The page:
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Mid-Term Ashes Review

In my last entry I said I'd write about some of England's less successful Ashes test matches Down Under; that was before the incredible tests at Cardiff, Lord's and Edgbaston, though! With this series providing such thrilling entertainment, momentum swinging between teams at levels an election-night Peter Snow would be proud of, it's hard to really go back to the nightmare that was Adelaide 2006. Maybe another time for that write-up, then.


We all know how the British (and Aussie) media also swing ferociously from feast to famine, from annointing our team world-beaters to declaring them an embarrassment. And social media indicates that an unfortunately vocal set of 'fans' follows suit. Ed Smith has reviewed excellently the phenomenon of 'Loud Voices' here http://www.newstatesman.com/media/2014/06/social-media-important-journos-let-s-keep-things-proportion.


My favourite In-Your-Face Twitter moment was someone telling Bumble before the start of Edgbaston Day 1 that, having toiled wicketless at the Home of Cricket, Jimmy Anderson was past it and should retire. Bumble replied with '????????????' but I prefer our strike bowler's 6-47 in reply. England should be anxious for Jimmy to be fit to return for the final test at The Oval but need to be positive about filling his boots as best we can for Trent Bridge.


But to get back to the point, I think we need to consider a few individual performances, both quietly successful and disconcertingly damp, that all the noise of crushing victory and humiliating defeat have drowned out.


Adam Lyth remains England's biggest worry, even with Anderson's side strain. At the time of writing he's gone 5 innings without making an impact but it was right that he stayed in the side with Ballance being left out for Bairstow: England need to tread carefully with team changes to present a measured rather than the knee-jerk approach so associated with England's dark decade of the 1990s.


***Jerusalem is blasting out at Edgbaston on Day 3 as I type this and I've still got the fear that England might somehow manage to throw it away from here. Adelaide 2006, you've got a lot to answer for!***


Ian Bell looked on course to be the first Warwickshire batsman to score a test century at Edgbaston - a stat I still find flabbergasting - before throwing it all away with a wild shot: Bell's trough in form remains a minor headache for England but I think we'd do more harm than good by dropping him at this stage. Stepping up the order demonstrated confidence in his ability but also demanded that he take responsibility for shaping our innings: here's hoping for a Bell century in Nottingham this week.


Bringing Bairstow in was an example of a well-executed mid-series team change of the type not often seen since central contracts were introduced by the ECB. They seemed to take county form out of the equation to the detriment of effective form and conditions based selection but the right decision was made here.


***With Australia now leading by 34 at Edgbaston, is anyone else having flashbacks to Trent Bridge 2005? I know there's no big bad blond Aussie leggie to be frightened of, but Nevill's 49* could go on to scarier things. 19 runs off the first two overs this morning?! Mon dieu!***


It's rather a shame that Buttler has been as quiet as he has been, although I suppose he'd rather be quiet than talked about for all the wrong reasons. Geoffrey reckons the occasion's got to him and England must hope he relaxes and plays his more naturally aggressive batting game as the series draws towards its conclusion.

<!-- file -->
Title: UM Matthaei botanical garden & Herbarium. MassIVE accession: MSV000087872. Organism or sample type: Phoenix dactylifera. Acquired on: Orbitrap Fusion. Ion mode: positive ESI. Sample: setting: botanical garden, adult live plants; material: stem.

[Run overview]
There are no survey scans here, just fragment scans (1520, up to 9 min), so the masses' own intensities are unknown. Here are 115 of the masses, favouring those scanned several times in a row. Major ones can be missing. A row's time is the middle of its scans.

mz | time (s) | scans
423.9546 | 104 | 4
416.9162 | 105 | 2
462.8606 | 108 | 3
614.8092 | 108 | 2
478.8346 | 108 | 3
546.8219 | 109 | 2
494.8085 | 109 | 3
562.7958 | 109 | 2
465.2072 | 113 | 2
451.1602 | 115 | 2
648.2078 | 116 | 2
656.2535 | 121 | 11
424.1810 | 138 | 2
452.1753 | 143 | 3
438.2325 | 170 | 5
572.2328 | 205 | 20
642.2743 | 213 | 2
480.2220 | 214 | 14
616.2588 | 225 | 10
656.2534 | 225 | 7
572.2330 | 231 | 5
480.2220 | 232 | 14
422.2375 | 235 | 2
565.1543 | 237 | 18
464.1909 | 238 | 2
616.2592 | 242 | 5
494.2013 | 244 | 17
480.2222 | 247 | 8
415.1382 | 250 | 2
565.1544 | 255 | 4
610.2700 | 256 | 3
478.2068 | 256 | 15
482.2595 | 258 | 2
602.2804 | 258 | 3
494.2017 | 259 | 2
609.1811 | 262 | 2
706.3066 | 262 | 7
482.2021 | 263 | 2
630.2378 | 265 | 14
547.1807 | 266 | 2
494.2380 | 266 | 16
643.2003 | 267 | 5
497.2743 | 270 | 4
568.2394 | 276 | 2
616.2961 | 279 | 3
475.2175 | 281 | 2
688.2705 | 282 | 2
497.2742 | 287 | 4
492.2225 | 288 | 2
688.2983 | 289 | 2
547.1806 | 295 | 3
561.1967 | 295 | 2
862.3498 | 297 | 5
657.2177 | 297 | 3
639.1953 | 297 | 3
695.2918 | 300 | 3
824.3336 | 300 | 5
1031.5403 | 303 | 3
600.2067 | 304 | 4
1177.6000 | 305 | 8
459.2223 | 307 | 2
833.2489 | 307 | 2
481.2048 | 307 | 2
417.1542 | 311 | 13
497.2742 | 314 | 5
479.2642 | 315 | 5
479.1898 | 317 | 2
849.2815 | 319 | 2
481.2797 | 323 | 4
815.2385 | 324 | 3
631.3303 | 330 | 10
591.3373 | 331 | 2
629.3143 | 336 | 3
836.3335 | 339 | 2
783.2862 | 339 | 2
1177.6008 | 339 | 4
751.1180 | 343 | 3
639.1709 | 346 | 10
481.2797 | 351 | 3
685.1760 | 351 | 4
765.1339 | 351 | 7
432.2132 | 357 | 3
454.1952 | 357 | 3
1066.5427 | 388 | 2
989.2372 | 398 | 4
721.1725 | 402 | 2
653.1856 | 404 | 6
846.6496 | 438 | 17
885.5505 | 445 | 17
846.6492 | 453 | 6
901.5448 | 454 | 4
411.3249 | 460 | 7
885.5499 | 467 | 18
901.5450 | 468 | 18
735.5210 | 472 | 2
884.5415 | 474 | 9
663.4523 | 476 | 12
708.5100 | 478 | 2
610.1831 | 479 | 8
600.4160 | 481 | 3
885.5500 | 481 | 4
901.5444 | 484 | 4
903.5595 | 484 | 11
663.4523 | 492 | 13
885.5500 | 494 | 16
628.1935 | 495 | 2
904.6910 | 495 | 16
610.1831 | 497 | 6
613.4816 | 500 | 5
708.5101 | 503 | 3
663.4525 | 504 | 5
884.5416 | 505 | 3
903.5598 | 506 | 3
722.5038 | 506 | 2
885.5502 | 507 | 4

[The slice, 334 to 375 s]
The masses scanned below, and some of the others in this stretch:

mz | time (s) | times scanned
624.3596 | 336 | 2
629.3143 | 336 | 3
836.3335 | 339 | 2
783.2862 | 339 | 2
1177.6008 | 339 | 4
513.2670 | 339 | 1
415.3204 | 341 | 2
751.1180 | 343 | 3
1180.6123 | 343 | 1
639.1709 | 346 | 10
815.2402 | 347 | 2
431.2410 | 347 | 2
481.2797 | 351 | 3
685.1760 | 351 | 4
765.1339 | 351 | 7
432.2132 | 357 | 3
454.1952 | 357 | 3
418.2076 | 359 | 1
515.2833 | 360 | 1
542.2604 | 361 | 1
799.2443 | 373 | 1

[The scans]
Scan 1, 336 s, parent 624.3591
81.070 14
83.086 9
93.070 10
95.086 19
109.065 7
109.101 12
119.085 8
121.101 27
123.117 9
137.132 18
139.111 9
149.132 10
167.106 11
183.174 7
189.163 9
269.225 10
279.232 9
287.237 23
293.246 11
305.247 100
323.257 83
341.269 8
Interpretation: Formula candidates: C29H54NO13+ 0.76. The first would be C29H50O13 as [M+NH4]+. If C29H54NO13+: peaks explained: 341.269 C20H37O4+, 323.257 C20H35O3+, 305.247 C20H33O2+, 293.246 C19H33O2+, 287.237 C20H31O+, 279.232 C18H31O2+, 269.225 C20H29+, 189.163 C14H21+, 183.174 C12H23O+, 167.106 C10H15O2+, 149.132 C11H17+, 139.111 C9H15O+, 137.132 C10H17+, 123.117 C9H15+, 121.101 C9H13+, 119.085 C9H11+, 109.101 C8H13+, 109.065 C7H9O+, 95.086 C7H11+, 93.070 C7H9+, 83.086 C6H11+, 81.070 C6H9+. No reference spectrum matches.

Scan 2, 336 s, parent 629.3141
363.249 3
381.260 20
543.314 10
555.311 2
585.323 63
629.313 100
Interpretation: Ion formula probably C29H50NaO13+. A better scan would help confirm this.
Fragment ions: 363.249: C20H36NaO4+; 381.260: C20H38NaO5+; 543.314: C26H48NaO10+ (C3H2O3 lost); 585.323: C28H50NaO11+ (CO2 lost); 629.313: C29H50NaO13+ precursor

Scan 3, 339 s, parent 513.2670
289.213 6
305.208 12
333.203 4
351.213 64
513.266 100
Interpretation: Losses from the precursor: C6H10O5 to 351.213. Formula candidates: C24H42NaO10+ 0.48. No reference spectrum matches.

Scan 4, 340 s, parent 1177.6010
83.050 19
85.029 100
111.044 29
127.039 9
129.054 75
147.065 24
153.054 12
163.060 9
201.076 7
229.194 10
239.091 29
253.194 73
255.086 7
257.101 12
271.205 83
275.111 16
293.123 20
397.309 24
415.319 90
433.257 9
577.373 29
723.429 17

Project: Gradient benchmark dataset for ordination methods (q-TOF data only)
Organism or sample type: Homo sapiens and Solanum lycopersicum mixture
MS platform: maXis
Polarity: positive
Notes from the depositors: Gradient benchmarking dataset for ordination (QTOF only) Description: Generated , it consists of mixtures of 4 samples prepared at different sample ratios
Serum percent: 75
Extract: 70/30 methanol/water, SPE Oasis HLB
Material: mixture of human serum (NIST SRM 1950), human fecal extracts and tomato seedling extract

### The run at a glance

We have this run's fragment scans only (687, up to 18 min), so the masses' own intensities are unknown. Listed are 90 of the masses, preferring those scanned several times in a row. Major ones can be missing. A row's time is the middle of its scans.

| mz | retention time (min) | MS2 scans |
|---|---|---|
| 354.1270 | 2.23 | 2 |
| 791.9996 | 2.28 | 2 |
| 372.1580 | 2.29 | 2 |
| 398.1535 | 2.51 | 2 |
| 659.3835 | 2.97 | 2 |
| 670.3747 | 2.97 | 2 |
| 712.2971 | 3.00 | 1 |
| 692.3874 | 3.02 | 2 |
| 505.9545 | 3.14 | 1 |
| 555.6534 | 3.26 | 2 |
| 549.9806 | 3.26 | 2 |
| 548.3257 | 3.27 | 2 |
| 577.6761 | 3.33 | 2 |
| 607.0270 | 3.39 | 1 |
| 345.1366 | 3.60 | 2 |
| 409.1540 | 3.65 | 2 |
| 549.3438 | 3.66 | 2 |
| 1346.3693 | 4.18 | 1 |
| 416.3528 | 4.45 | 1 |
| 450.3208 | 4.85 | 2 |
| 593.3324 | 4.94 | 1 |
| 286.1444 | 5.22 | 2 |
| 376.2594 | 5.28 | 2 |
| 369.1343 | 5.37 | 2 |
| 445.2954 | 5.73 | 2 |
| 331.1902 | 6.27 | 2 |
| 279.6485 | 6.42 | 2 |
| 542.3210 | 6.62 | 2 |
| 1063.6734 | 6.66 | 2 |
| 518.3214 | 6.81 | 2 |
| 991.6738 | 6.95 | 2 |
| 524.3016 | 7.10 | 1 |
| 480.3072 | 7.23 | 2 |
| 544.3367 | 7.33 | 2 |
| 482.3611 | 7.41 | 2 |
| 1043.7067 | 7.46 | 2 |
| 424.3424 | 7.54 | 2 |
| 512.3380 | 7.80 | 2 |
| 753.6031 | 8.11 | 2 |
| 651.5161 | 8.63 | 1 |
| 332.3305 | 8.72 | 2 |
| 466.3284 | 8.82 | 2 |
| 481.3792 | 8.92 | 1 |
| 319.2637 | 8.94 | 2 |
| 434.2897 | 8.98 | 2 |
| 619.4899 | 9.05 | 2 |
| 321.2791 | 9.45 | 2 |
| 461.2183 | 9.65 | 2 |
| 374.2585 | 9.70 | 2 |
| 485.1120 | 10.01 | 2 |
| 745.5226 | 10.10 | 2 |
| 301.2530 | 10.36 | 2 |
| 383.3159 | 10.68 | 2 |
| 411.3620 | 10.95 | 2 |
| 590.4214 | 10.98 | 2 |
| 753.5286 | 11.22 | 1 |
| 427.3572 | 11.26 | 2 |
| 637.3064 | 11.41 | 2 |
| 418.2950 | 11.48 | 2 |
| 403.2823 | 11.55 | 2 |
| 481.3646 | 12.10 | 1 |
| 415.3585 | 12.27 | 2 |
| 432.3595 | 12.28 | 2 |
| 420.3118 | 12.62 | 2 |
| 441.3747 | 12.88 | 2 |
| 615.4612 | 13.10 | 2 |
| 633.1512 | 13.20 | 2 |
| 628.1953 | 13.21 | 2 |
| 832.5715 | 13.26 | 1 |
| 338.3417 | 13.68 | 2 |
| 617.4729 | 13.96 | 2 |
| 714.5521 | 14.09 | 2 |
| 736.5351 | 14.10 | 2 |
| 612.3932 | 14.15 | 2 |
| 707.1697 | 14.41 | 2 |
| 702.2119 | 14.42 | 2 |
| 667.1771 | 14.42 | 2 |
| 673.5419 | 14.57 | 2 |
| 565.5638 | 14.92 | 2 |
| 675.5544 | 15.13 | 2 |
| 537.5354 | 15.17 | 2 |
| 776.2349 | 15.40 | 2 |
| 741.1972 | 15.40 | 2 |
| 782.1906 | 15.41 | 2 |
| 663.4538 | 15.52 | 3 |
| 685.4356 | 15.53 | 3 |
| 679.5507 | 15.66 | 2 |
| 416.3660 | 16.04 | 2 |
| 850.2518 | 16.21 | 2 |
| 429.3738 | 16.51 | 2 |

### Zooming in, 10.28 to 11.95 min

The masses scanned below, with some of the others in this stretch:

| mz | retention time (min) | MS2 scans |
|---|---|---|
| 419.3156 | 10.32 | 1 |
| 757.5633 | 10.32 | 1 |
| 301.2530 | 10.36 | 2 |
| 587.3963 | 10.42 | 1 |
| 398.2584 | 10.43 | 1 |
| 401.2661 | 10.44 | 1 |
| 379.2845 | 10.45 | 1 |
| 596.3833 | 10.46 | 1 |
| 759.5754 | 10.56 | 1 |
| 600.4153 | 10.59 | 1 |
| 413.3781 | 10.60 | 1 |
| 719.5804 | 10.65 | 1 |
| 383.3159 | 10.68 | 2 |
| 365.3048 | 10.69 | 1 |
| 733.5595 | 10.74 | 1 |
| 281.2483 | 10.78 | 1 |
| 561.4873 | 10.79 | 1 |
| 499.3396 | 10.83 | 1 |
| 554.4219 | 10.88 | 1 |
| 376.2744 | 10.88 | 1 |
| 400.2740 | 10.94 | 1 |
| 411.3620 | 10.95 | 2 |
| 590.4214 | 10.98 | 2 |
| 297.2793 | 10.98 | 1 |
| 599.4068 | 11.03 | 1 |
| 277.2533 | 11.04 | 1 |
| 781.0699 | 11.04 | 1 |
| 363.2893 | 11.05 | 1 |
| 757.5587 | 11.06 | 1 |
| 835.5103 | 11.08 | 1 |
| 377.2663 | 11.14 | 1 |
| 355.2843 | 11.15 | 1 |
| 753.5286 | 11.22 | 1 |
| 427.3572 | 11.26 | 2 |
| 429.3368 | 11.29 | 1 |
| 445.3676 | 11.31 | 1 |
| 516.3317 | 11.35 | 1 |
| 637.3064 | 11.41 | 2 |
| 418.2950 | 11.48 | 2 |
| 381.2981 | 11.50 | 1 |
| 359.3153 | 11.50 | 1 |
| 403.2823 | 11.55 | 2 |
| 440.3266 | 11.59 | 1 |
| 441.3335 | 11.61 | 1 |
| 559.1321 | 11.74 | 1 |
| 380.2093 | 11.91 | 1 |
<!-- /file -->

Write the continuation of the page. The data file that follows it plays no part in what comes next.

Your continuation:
Moeen Ali has contributed more and more to England's cause, most notably with his dominant batting display against Mitchell Johnson on Day 2 at Edgbaston, where we most needed to bring back the momentum our way after a rather tame middle order effort. It's funny to think about all his doubters before Cardiff: I can't see Ali being dislodged before the end of the summer, sad as that may be for Adil Rashid.


Root, Stokes, Wood, Broad, Anderson and Finn have all had much written about them and their performances speak for themselves. It's as yet unclear whether England will simply recall Wood for Trent Bridge or pluck from the counties a more obvious swinger of the ball, but Cook's captaincy has been consistently innovative and thoughtful and I'm sure he'll handle the bowling attack as well as he did in Cardiff and Edgbaston, in particular.


***Buttler has just taken a beautiful diving take off Nevill's glove from Broad's bowling but with no reviews remaining we're stuck. That ridiculous Stokes full toss review from Day 2 has just gone up a notch on the frustration scale. Aggers suggests that the umpire should have given it out so Nevill could review it (with Australia having two reviews remaining) but that takes the DRS even further away from its original purpose of overturning howlers.***


Before I go (I had hoped to finish typing this just as Captain Cook hit the winnings runs - all 25 of them - at Edgbaston, but the lead is now 69. I'll begin to worry properly if it gets past 150.) just two more things to mention. First, will Shane Warne eat his words about the Haddin/Nevill selection issue after this second innings batting effort?


Second, Graeme Swann and Kevin Pietersen will never play for England again, so they can say what they like about each other. Swann's impersonation on Aussie radio show Willow Talk is simply funny, and it's well worth ignoring Loud Voice #1 Piers Morgan's criticisms, as well as the shouts of those who think joking with Aussies is akin to fraternising with the enemy. Get over it and have a laugh.


Tractor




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